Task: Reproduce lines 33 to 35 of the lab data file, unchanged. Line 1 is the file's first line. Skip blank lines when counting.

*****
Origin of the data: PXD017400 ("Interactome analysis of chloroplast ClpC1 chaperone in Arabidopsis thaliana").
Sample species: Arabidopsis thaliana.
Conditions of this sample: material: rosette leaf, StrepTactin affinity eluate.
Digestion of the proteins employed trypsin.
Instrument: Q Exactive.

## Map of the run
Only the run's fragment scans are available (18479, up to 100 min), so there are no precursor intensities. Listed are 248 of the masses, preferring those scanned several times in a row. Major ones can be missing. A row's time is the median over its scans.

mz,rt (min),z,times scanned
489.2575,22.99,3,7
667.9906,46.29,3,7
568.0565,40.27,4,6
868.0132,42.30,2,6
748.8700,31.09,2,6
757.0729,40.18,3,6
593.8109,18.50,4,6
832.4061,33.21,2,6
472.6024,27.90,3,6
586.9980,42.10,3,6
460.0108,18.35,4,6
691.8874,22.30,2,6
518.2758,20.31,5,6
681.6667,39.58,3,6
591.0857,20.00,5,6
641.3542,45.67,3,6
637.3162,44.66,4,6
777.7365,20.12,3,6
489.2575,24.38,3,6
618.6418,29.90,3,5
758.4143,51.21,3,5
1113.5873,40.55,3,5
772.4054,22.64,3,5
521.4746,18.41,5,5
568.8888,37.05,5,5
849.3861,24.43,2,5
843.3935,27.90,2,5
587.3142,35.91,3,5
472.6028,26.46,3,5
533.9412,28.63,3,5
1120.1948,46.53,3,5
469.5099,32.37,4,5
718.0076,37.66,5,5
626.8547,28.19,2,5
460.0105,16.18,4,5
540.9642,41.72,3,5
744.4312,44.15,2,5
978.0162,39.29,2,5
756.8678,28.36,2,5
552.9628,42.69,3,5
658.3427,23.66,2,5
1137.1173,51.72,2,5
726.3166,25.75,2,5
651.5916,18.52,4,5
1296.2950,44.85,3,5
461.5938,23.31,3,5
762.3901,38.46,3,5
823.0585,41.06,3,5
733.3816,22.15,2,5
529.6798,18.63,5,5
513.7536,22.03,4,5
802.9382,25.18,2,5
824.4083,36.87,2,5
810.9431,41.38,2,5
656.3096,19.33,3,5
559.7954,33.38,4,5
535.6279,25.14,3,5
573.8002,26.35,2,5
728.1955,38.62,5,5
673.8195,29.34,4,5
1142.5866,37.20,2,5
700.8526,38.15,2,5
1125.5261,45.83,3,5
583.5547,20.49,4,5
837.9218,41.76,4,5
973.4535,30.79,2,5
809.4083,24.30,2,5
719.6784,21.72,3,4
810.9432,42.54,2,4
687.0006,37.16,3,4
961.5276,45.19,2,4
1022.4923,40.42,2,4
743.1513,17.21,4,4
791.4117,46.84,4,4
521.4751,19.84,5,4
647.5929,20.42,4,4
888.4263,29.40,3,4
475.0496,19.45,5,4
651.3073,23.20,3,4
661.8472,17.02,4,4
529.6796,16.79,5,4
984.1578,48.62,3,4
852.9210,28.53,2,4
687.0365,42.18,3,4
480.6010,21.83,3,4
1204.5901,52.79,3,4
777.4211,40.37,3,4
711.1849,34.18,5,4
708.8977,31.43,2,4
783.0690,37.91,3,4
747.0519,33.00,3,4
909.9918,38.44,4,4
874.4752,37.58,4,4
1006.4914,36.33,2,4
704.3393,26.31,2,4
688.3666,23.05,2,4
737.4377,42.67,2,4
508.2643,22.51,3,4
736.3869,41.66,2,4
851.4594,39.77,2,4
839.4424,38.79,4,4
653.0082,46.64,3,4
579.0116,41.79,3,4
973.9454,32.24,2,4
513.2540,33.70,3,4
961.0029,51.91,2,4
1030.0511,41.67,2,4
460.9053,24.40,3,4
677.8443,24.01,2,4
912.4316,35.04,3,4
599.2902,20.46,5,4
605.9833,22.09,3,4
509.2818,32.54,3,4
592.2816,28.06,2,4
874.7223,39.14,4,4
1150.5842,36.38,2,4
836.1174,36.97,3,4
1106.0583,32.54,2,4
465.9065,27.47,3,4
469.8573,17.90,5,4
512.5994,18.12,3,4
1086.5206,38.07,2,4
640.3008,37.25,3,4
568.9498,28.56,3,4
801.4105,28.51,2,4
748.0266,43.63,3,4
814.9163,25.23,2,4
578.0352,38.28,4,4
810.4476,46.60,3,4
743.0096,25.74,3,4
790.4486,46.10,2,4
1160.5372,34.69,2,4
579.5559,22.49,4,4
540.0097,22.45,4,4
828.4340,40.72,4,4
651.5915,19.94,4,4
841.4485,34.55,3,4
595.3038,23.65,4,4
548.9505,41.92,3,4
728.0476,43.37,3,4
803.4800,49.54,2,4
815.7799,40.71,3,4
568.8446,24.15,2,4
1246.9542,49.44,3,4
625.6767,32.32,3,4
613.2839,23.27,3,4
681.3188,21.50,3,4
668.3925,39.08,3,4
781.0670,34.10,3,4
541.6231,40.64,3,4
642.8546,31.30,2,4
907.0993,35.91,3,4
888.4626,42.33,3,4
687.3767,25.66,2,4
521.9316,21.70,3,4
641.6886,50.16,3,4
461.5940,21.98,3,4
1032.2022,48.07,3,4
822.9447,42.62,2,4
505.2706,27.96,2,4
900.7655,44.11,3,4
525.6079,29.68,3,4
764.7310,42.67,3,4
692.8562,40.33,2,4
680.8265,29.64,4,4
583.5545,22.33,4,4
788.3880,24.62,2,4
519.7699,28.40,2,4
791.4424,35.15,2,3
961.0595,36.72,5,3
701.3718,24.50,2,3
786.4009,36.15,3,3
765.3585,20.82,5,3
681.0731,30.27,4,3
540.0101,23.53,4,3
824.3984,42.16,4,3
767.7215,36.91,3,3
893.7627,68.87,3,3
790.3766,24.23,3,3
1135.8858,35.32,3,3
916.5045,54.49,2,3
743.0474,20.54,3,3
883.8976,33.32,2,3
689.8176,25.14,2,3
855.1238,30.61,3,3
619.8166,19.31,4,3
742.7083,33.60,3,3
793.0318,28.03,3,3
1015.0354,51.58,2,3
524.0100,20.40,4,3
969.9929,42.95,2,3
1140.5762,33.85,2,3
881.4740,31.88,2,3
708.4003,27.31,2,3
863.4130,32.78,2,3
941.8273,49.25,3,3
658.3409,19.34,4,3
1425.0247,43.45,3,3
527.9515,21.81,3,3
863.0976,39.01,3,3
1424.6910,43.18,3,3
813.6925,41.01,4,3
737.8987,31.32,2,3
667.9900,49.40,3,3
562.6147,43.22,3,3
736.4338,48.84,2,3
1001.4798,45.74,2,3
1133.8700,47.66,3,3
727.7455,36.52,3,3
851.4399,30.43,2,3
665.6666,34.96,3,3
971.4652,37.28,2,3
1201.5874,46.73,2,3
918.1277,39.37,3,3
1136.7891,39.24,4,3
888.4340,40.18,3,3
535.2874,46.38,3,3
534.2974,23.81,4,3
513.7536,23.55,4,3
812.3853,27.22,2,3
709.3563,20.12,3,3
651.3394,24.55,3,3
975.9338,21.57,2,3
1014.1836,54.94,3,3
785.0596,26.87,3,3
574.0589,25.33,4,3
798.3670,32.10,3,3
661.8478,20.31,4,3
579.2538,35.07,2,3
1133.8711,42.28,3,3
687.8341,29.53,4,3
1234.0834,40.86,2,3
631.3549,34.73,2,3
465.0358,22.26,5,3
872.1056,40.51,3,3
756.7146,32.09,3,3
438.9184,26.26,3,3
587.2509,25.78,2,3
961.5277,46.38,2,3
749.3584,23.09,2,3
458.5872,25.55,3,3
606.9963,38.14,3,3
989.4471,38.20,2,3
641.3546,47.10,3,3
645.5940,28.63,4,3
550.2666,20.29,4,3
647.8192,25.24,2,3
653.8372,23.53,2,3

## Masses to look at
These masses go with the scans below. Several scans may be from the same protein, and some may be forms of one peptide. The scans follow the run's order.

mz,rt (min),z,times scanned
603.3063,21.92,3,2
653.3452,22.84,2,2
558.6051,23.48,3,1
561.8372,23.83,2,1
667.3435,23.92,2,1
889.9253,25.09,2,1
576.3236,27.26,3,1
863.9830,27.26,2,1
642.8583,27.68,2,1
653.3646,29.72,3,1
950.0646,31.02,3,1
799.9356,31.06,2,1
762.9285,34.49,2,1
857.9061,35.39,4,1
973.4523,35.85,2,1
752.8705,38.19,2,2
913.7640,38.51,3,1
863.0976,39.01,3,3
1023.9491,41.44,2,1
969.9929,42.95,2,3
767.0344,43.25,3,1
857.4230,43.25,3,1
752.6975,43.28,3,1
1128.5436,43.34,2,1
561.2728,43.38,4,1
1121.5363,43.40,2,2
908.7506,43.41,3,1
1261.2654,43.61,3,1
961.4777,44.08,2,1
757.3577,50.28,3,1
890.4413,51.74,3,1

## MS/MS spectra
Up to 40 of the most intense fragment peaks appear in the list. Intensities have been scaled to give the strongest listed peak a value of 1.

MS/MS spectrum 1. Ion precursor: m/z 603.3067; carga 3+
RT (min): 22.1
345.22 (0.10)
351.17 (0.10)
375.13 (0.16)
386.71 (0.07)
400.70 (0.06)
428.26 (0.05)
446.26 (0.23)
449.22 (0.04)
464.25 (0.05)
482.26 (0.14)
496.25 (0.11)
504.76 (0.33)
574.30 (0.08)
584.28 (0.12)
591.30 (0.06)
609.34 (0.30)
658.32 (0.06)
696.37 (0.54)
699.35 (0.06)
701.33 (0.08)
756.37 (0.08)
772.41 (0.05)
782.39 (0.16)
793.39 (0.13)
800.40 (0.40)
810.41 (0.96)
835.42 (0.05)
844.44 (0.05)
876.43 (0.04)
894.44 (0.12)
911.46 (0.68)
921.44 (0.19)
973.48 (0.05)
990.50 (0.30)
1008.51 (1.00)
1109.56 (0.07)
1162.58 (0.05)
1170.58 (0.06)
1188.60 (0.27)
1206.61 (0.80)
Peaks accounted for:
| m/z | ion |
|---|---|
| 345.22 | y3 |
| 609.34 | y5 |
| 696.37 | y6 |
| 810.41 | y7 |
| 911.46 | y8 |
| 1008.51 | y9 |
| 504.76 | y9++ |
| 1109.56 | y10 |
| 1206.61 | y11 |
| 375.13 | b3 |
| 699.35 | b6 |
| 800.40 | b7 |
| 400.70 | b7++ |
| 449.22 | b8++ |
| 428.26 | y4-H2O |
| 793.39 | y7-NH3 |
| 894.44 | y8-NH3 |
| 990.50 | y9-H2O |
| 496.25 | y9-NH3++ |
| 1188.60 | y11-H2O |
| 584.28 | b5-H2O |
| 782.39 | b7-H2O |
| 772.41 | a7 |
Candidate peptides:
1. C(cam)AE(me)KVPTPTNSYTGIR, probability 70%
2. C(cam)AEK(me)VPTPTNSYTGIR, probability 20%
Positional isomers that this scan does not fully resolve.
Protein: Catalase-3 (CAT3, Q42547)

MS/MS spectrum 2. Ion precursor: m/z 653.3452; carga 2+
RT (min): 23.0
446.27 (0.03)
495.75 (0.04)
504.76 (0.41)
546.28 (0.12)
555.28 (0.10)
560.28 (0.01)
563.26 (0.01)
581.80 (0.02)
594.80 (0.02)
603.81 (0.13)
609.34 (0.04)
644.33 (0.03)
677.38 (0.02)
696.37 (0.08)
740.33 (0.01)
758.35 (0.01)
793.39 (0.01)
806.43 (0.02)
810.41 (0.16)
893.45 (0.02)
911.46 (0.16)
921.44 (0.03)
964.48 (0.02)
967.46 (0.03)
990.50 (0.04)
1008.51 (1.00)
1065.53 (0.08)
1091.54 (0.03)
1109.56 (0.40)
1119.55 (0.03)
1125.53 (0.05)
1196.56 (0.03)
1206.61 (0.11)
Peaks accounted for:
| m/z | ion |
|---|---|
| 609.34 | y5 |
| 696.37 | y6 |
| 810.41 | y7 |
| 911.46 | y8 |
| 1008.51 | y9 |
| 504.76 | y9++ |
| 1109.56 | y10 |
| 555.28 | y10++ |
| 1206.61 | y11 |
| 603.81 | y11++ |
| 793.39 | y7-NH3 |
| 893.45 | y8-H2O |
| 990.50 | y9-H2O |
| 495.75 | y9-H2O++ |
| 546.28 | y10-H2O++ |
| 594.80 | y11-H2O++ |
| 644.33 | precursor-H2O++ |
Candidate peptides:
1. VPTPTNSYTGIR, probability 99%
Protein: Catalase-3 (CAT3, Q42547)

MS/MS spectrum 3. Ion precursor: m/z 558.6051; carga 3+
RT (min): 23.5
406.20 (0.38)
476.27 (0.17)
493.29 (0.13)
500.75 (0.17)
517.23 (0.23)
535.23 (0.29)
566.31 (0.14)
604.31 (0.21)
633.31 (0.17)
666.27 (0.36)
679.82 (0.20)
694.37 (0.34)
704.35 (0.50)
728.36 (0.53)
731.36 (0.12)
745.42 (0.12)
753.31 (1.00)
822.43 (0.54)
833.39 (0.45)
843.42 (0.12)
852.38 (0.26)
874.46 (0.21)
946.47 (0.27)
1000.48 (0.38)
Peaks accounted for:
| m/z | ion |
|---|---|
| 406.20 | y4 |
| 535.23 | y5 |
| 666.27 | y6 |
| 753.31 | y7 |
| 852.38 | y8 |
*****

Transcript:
568.8888,37.05,5,5
849.3861,24.43,2,5
843.3935,27.90,2,5